Throughout 2006, 2nd Signal Brigade and USAREUR G6 continued their transformation throughout the strategic Europe base. Upon installation of I3MP and DWDM, a fiber optic backbone that provides increased bandwidth capabilities for the theater, 21 Network Service Centers were consolidated into four processing centers and one enterprise service desk, in accordance with Army Knowledge Management Goals.
In November of 2006, 5th Signal Command absorbed command and control of the 22nd Signal Brigade from V Corps as it continued its leadership of the transformation of Signal forces in Europe. 5th Signal Command provided oversight to the 22nd Signal Brigade throughout its inactivation process.
Global Rebasing and Restructuring (GR2) brought some changes to 5th Signal Command in 2009. In October, 5th Signal Command moved from their home in Mannheim to Wiesbaden Army Airfield. The commanding general assumed duties as the senior mission commander for Wiesbaden, Baden-Wuerttemberg, and Stuttgart.
Through the years, 5th Signal Command has served the United States Army with distinction in a broad range of peacetime, stability, and contingency operations, including: Partnership for Peace; numerous operational and humanitarian missions; and the Global War on Terrorism. The Soldiers, Civilians and Family Members of 5th Signal Command continue to espouse its motto, "Dragon Warriors, Army Strong!"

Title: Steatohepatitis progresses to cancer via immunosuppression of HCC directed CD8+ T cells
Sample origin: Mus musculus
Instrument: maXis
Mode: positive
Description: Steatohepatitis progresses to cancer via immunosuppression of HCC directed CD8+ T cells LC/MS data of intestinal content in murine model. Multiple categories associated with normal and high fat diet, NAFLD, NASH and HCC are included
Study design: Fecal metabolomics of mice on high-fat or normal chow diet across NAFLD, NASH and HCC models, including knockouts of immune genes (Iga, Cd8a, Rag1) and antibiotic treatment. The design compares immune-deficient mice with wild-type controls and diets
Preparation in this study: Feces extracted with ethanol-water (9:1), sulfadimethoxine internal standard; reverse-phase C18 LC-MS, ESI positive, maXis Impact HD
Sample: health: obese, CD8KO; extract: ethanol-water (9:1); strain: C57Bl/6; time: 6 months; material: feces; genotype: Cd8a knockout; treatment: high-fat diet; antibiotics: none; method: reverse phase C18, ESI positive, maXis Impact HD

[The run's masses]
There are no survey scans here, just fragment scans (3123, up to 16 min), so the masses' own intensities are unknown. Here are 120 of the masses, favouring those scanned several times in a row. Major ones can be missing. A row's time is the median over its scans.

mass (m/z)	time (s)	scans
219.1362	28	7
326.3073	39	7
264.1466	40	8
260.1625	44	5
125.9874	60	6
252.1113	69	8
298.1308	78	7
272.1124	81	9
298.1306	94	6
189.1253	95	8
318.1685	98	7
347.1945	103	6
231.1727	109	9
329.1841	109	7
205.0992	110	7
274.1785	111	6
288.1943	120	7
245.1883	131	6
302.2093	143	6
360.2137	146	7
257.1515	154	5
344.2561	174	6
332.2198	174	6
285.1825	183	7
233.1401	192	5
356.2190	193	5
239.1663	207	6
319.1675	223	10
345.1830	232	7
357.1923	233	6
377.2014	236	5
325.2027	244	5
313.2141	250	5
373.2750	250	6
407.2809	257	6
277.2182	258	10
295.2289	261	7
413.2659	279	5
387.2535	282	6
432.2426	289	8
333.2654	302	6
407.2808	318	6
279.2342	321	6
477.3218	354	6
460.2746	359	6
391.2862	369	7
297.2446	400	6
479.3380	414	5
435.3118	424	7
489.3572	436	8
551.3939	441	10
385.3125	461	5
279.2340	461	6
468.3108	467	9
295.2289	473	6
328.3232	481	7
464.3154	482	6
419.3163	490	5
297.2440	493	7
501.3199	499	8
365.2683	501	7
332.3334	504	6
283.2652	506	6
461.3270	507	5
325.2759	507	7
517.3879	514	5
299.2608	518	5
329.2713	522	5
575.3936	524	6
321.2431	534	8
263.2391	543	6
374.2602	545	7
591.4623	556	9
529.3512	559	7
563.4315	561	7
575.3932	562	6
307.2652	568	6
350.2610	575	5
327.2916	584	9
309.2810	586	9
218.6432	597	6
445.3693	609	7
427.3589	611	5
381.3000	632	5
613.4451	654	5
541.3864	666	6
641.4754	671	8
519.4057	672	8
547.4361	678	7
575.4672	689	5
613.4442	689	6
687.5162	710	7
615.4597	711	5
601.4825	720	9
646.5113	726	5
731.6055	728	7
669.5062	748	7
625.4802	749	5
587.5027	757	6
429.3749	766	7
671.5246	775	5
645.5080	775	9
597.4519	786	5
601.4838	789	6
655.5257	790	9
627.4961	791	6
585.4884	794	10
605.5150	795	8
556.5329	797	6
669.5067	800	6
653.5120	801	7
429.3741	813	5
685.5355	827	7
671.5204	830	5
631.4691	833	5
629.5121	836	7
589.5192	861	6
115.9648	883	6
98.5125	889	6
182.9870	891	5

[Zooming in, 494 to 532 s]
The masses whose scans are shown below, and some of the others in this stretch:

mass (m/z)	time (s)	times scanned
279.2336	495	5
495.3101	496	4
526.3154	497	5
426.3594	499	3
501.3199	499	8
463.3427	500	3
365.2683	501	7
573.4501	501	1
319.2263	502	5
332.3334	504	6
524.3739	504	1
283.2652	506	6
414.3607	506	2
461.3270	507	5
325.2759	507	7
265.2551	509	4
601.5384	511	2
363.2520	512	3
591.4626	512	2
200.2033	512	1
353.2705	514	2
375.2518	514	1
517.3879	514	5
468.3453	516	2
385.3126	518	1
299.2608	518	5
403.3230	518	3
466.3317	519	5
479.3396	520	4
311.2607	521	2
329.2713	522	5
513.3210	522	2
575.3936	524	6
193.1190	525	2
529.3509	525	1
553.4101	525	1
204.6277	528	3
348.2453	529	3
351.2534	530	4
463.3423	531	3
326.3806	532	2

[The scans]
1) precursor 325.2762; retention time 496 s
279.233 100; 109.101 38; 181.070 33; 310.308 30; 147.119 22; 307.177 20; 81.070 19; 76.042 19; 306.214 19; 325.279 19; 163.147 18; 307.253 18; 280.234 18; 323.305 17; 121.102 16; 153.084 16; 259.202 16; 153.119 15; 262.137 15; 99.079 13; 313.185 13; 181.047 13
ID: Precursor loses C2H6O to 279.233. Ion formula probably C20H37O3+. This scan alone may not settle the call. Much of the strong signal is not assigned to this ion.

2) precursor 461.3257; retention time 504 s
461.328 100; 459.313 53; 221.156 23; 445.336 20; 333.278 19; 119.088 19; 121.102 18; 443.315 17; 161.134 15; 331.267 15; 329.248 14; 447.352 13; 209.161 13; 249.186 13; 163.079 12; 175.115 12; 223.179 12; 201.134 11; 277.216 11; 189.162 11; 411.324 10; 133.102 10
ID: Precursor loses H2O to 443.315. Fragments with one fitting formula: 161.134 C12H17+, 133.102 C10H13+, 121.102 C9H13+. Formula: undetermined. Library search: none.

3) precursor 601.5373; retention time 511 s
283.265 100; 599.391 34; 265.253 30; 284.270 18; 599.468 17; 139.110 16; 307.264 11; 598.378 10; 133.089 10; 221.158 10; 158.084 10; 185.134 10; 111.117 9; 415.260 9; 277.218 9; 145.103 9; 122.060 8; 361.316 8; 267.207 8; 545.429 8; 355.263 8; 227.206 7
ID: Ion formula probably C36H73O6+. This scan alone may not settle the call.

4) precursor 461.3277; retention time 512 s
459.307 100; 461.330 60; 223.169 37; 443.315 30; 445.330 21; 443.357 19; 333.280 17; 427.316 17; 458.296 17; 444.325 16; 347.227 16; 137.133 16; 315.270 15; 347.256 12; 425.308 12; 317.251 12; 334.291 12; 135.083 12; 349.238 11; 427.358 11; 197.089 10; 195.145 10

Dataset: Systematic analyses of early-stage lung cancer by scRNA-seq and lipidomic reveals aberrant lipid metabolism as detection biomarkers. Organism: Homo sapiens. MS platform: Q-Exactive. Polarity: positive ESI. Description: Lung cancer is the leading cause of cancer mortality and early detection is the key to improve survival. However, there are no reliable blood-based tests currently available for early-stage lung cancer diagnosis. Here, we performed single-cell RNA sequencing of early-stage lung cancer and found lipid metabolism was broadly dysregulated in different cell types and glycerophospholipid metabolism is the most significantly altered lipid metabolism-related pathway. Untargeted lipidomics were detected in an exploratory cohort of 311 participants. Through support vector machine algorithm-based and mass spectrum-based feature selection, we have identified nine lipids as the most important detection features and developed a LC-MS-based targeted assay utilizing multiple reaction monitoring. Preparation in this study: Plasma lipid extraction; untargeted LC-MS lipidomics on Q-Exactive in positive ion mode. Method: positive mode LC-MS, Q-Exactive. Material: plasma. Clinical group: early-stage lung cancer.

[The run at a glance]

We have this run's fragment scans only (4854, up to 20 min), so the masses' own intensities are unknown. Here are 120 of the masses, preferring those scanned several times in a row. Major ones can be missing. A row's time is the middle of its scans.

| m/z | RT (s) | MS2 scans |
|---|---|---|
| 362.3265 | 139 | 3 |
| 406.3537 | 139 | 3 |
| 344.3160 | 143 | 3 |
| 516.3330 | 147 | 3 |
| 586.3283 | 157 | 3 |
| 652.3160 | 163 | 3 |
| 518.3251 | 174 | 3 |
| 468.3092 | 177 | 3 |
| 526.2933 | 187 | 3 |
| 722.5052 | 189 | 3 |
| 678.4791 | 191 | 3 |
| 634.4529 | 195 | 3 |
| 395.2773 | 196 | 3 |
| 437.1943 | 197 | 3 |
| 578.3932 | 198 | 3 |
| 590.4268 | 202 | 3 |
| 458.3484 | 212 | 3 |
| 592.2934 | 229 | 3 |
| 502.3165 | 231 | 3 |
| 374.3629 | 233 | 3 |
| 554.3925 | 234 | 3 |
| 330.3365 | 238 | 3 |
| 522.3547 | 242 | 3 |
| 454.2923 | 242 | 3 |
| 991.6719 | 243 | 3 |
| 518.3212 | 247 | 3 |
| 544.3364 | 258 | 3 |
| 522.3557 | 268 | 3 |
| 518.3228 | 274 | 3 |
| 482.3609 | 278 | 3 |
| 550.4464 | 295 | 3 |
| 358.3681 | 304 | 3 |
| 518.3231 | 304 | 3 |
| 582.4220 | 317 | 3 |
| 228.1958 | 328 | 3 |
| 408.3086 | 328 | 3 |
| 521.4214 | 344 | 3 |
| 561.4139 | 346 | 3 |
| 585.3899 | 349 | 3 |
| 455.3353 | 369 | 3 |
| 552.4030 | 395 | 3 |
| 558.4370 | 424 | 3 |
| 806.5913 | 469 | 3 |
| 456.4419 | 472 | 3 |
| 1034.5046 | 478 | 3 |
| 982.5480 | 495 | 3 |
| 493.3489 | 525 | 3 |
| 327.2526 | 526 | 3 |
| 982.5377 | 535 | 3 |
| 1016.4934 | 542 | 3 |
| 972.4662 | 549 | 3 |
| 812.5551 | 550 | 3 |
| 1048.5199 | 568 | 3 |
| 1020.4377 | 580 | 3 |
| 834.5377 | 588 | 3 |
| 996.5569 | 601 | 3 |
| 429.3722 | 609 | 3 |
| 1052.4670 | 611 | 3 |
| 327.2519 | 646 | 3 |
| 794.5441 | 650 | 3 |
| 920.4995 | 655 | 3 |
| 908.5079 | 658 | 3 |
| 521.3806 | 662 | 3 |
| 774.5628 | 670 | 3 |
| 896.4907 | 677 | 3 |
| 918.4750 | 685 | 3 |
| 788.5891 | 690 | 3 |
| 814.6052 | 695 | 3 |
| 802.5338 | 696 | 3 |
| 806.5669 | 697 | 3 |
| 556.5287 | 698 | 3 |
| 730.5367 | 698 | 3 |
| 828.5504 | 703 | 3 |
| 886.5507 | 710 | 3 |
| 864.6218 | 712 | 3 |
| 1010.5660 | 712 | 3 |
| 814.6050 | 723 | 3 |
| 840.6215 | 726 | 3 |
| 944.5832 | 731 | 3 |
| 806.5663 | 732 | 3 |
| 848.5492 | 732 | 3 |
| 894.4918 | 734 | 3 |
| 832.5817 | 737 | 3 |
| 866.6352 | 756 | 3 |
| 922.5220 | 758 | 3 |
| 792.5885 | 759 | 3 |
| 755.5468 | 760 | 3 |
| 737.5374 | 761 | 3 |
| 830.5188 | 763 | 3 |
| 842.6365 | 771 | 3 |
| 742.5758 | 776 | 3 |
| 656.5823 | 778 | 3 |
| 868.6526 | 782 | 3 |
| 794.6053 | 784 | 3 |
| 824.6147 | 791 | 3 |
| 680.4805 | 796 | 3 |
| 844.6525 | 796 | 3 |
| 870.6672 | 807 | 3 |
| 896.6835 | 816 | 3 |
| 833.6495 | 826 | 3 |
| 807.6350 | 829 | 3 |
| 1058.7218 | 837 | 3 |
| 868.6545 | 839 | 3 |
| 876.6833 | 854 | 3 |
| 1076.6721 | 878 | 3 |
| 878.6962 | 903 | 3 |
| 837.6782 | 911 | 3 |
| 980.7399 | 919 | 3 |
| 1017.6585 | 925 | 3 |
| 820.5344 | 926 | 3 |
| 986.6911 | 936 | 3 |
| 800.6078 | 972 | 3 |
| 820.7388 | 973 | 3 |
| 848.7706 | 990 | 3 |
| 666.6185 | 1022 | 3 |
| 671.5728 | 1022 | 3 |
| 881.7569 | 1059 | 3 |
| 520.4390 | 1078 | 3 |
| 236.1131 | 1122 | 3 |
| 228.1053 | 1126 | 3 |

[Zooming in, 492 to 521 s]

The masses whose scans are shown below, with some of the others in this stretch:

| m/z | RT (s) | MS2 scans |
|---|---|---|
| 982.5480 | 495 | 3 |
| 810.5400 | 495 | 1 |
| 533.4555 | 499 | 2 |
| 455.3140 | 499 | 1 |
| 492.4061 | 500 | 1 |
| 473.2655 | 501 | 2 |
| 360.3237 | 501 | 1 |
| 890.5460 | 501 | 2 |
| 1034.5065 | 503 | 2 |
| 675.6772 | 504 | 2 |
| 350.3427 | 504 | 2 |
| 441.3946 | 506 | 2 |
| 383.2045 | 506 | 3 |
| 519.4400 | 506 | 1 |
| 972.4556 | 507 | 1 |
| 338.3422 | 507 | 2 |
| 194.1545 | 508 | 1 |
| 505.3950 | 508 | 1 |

SSI and DUI
Shoulder Sleeve Insignia
Symbolism: Orange and white are the colors traditionally associated with Signal units. The demi-dragon alludes to the unit's area of operations in Worms, Germany.
Distinctive Unit Insignia
Symbolism: Orange and white (silver) are the colors traditionally associated with the Signal Corps. The disc with black lines alludes to the globe, the flashes forming lines of longitude, and symbolizes the far-reaching scope of the unit's mission. They also resemble a target, indicating accuracy and efficiency. The five flashes rever to the unit's numerical designation.